The JSON payload contains the information needed to subscribe. The “channel” property is the name of the notifications channel in PostgreSQL and the callback is the test URL from n8n. When we send the payload via POST, we’ll receive a 200 response code and a JSON payload with a subscription ID that we can store as needed. In the future, pg_webhooks will send this ID with all payloads to help with validation of inbound calls.
At this point, the n8n test URL is registered with pg_webhooks. The final step is a test event so that n8n can retrieve the payload schema.
Firing a Test Event
Back in the webhook property page in the n8n editor, we will see a button labeled “Listen for Test Event”. We need to do this in order to capture a sample payload from the webhook for use in downstream n8n nodes. Click the button and n8n will listen for a webhook event.
Once we do this, and with pg_webhooks running, we’ll need to trigger an event from within your database. The easiest way to do this is to use the
pg_notify function from the PostgreSQL client of our choice. The name of the channel should match the name subscribed to in step 1. In this example, we used ‘dev’ so that should be the first function parameter. The second parameter is a sample payload. Here, we are using a simple string, but we will want a full example of our actual payload in order to properly configure downstream actions. Here is an example how to use the
select pg_notify('dev', 'this is a test');
Assuming all of the previous configuration steps have been done correctly, the test event will fire in n8n and we will see a sample of response.
With this sample payload, we can now configure downstream actions.
3. Doing Something
It’s time to actually do something! In this post, that something will be really simple: we’re going to write the timestamp of the event and the raw payload body to a Google Sheet. To do this, we’ll add a Google Sheets node in the same way we added the webhook trigger above. We’ll then double-click it to configure it in its property page.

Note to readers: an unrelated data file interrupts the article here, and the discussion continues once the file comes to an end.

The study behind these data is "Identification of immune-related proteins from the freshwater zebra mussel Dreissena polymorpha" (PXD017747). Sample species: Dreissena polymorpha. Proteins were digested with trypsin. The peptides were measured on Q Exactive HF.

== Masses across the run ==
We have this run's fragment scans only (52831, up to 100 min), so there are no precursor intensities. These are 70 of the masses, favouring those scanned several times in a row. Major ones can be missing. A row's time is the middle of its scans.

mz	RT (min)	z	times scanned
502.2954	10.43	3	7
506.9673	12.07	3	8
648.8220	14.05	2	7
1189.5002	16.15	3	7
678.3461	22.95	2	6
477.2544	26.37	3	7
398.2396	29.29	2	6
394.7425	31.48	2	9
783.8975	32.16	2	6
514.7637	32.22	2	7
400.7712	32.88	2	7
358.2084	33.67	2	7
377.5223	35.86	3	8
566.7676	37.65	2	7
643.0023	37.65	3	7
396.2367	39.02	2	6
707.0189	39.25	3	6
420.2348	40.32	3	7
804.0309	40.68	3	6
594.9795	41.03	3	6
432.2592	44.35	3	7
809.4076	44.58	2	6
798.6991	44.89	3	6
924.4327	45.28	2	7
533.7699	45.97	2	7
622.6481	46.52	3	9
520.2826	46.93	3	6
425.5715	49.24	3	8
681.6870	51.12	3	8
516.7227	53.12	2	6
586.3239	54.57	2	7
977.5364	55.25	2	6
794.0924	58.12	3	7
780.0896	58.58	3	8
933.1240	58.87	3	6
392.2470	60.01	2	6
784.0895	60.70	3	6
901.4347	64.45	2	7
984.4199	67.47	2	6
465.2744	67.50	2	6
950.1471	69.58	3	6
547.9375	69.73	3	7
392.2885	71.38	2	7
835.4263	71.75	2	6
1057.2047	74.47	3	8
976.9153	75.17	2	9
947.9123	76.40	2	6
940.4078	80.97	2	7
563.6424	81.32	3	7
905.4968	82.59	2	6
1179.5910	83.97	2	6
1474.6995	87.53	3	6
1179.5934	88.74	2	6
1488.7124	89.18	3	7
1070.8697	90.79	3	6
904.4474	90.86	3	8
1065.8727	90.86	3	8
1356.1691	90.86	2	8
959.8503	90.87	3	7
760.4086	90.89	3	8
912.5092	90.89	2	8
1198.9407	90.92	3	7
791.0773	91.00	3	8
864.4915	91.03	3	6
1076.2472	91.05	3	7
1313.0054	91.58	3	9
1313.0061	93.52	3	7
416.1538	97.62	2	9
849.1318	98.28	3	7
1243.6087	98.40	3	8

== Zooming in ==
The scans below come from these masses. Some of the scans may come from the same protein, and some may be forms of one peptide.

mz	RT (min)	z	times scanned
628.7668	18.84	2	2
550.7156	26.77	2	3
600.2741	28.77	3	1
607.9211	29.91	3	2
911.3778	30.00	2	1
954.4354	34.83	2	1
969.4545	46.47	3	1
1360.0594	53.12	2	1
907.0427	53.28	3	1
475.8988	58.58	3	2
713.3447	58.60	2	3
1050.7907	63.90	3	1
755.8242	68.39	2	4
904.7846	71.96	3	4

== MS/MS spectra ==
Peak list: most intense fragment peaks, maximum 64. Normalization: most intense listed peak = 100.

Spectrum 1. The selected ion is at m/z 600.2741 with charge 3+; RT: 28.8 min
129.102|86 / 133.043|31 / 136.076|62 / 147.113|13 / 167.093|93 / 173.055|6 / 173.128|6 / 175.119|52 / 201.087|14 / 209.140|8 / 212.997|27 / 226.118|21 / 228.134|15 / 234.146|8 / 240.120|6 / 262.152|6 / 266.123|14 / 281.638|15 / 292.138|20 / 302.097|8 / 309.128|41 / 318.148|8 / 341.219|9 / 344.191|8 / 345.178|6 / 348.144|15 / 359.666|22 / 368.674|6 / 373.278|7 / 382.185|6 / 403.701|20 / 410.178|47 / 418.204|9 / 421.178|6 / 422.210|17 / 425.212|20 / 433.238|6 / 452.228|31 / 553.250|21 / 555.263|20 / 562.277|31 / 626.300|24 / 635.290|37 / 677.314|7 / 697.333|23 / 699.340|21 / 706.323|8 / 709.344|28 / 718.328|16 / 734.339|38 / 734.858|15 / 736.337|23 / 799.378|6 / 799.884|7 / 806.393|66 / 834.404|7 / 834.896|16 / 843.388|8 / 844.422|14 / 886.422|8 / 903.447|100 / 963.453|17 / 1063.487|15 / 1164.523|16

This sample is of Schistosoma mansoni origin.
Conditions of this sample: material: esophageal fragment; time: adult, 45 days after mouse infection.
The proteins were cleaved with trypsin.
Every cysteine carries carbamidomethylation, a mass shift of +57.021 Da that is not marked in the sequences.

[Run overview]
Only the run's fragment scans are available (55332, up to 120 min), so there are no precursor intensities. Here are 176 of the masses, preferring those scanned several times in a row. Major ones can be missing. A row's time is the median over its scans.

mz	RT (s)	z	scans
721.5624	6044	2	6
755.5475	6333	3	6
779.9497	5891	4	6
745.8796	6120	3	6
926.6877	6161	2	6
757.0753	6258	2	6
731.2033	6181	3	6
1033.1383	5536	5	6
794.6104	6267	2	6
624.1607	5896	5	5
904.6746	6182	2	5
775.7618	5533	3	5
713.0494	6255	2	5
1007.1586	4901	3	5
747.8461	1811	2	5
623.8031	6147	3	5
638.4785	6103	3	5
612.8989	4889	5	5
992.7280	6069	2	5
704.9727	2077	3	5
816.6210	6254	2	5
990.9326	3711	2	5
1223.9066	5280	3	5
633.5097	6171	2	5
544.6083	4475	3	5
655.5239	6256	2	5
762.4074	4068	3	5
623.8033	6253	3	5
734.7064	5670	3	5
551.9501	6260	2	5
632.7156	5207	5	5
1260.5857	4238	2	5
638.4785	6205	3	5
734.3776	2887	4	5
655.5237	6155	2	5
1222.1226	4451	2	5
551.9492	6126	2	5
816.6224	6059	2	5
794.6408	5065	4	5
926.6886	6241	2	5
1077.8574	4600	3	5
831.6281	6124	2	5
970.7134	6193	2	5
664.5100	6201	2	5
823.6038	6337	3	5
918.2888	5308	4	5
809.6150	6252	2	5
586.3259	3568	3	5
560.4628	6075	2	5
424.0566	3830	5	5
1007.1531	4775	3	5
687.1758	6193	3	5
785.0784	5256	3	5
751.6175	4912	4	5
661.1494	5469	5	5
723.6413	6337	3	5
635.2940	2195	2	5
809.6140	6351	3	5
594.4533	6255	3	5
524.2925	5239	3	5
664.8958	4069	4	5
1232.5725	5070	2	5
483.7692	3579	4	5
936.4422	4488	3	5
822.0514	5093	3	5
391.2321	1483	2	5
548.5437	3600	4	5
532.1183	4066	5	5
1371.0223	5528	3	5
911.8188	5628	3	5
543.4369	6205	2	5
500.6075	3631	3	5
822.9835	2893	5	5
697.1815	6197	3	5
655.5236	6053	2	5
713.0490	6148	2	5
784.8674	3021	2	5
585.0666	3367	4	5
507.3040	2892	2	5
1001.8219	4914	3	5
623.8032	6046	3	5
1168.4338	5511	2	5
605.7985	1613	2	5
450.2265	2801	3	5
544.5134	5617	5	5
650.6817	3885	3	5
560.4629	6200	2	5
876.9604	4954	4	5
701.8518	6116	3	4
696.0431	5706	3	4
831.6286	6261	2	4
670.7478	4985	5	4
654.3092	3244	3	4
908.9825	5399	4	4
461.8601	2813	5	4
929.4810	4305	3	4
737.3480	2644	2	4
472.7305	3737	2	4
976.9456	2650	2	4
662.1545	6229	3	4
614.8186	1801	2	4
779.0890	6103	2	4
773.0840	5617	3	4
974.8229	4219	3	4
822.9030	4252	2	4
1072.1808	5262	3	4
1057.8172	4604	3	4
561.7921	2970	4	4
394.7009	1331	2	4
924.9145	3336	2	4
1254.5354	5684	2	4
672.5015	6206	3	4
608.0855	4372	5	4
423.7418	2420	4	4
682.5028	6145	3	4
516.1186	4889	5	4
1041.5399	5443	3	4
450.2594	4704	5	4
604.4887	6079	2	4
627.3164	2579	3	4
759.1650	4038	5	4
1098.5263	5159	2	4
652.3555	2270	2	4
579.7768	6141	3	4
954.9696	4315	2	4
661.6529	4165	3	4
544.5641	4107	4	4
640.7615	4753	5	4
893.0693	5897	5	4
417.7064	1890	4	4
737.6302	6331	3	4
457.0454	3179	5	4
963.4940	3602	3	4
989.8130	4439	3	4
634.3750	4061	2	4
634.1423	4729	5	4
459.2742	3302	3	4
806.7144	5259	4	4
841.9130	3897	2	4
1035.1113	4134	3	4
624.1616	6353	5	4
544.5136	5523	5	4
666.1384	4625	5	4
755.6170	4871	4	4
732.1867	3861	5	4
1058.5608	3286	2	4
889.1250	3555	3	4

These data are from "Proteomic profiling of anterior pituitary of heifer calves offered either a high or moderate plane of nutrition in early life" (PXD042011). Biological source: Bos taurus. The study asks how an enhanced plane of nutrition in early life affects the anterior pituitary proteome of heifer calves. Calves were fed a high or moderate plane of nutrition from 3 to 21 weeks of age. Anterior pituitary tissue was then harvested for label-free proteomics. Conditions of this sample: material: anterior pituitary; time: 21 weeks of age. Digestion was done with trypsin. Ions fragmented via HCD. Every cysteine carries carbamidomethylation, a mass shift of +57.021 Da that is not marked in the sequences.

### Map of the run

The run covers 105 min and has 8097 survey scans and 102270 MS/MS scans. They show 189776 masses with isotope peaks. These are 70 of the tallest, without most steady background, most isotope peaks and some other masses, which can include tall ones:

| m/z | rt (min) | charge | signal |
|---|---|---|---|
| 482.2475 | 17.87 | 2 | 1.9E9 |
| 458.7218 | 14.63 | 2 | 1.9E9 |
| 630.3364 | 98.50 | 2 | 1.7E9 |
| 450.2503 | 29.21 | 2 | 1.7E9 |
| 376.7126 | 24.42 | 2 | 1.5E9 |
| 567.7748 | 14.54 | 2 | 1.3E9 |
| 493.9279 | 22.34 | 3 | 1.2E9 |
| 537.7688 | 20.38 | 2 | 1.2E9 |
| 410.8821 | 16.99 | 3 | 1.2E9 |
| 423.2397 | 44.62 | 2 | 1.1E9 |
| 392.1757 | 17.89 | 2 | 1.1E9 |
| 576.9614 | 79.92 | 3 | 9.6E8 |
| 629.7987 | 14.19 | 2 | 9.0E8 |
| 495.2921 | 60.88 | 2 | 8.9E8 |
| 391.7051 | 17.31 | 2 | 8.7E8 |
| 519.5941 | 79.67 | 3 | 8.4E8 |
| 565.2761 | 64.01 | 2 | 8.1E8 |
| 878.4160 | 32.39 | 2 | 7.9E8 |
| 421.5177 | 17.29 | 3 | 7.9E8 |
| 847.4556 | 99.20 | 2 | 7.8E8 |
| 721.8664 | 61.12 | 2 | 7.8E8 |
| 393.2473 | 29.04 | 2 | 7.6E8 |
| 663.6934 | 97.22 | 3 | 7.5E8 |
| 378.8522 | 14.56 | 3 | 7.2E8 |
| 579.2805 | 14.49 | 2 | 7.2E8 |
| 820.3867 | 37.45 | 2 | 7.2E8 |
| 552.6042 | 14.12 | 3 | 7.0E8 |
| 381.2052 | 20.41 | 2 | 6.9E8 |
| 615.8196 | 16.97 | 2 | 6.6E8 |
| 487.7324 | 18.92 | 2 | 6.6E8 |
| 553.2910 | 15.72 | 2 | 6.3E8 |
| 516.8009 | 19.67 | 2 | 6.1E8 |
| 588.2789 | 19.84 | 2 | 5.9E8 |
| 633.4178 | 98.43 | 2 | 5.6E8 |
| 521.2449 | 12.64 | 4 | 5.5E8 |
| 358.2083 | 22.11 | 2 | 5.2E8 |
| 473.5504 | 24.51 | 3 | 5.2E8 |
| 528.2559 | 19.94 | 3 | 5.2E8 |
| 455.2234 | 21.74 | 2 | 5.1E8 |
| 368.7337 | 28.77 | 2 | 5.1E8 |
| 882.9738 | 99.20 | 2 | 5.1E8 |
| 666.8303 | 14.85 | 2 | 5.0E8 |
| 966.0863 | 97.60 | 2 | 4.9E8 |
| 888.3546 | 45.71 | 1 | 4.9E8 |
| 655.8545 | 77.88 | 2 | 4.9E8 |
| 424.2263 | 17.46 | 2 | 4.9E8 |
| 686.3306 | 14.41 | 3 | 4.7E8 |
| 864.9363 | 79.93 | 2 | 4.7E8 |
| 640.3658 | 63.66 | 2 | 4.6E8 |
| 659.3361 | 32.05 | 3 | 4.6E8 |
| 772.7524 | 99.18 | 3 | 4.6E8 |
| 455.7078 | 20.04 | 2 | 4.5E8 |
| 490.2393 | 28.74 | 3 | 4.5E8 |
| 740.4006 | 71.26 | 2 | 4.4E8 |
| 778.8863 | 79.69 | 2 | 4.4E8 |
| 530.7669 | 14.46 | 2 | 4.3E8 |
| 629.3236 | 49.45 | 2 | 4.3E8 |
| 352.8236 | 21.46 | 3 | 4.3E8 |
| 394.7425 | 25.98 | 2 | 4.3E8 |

We’ll configure our Google authentication as we see fit. For this example we are appending a row to a sheet (“Sheet1”) in an existing workbook (“n8n test”). The sheet has two columns,
message which are mapped manually here. Each is populated using an expression. The
date column gets the current date/time. The
message column gets the value of the “body” of the webhook response. We can only configure this because we fired the test event in the previous step.
Once this configuration is complete, we can close the property page and choose “Execute Workflow” in the n8n canvas.
This will cause the workflow to listen for events. Now we can issue the same test SQL statement we did in the previous step. If the connection is successful, then pg_webhooks will receive a JSON response from n8n indicating the workflow has started.
This particular workflow is simple and will execute quickly. If we go look at our Google Sheet, we will see a new row.
4. Wrapping Up
The preceding example shows the basics of using pg_webhooks with an IPaaS like n8n. n8n support numerous systems and operations, so we can design very robust workflows. Where we are simply writing data to a Sheet, we could instead write to a data warehouse such as BigQuery. Where we currently have a simple string for a payload, we could have a complex payload such as a GeoJSON feature collection. From there we can perform sophisticated calculations or transformations before send data to its destination. My personal preference is to keep such workflows as simple as possible but, regardless of the complexity of what you do inside n8n, it begins with a webhook trigger from pg_webhooks, so be sure to take care in how you design your payloads and your notification logic.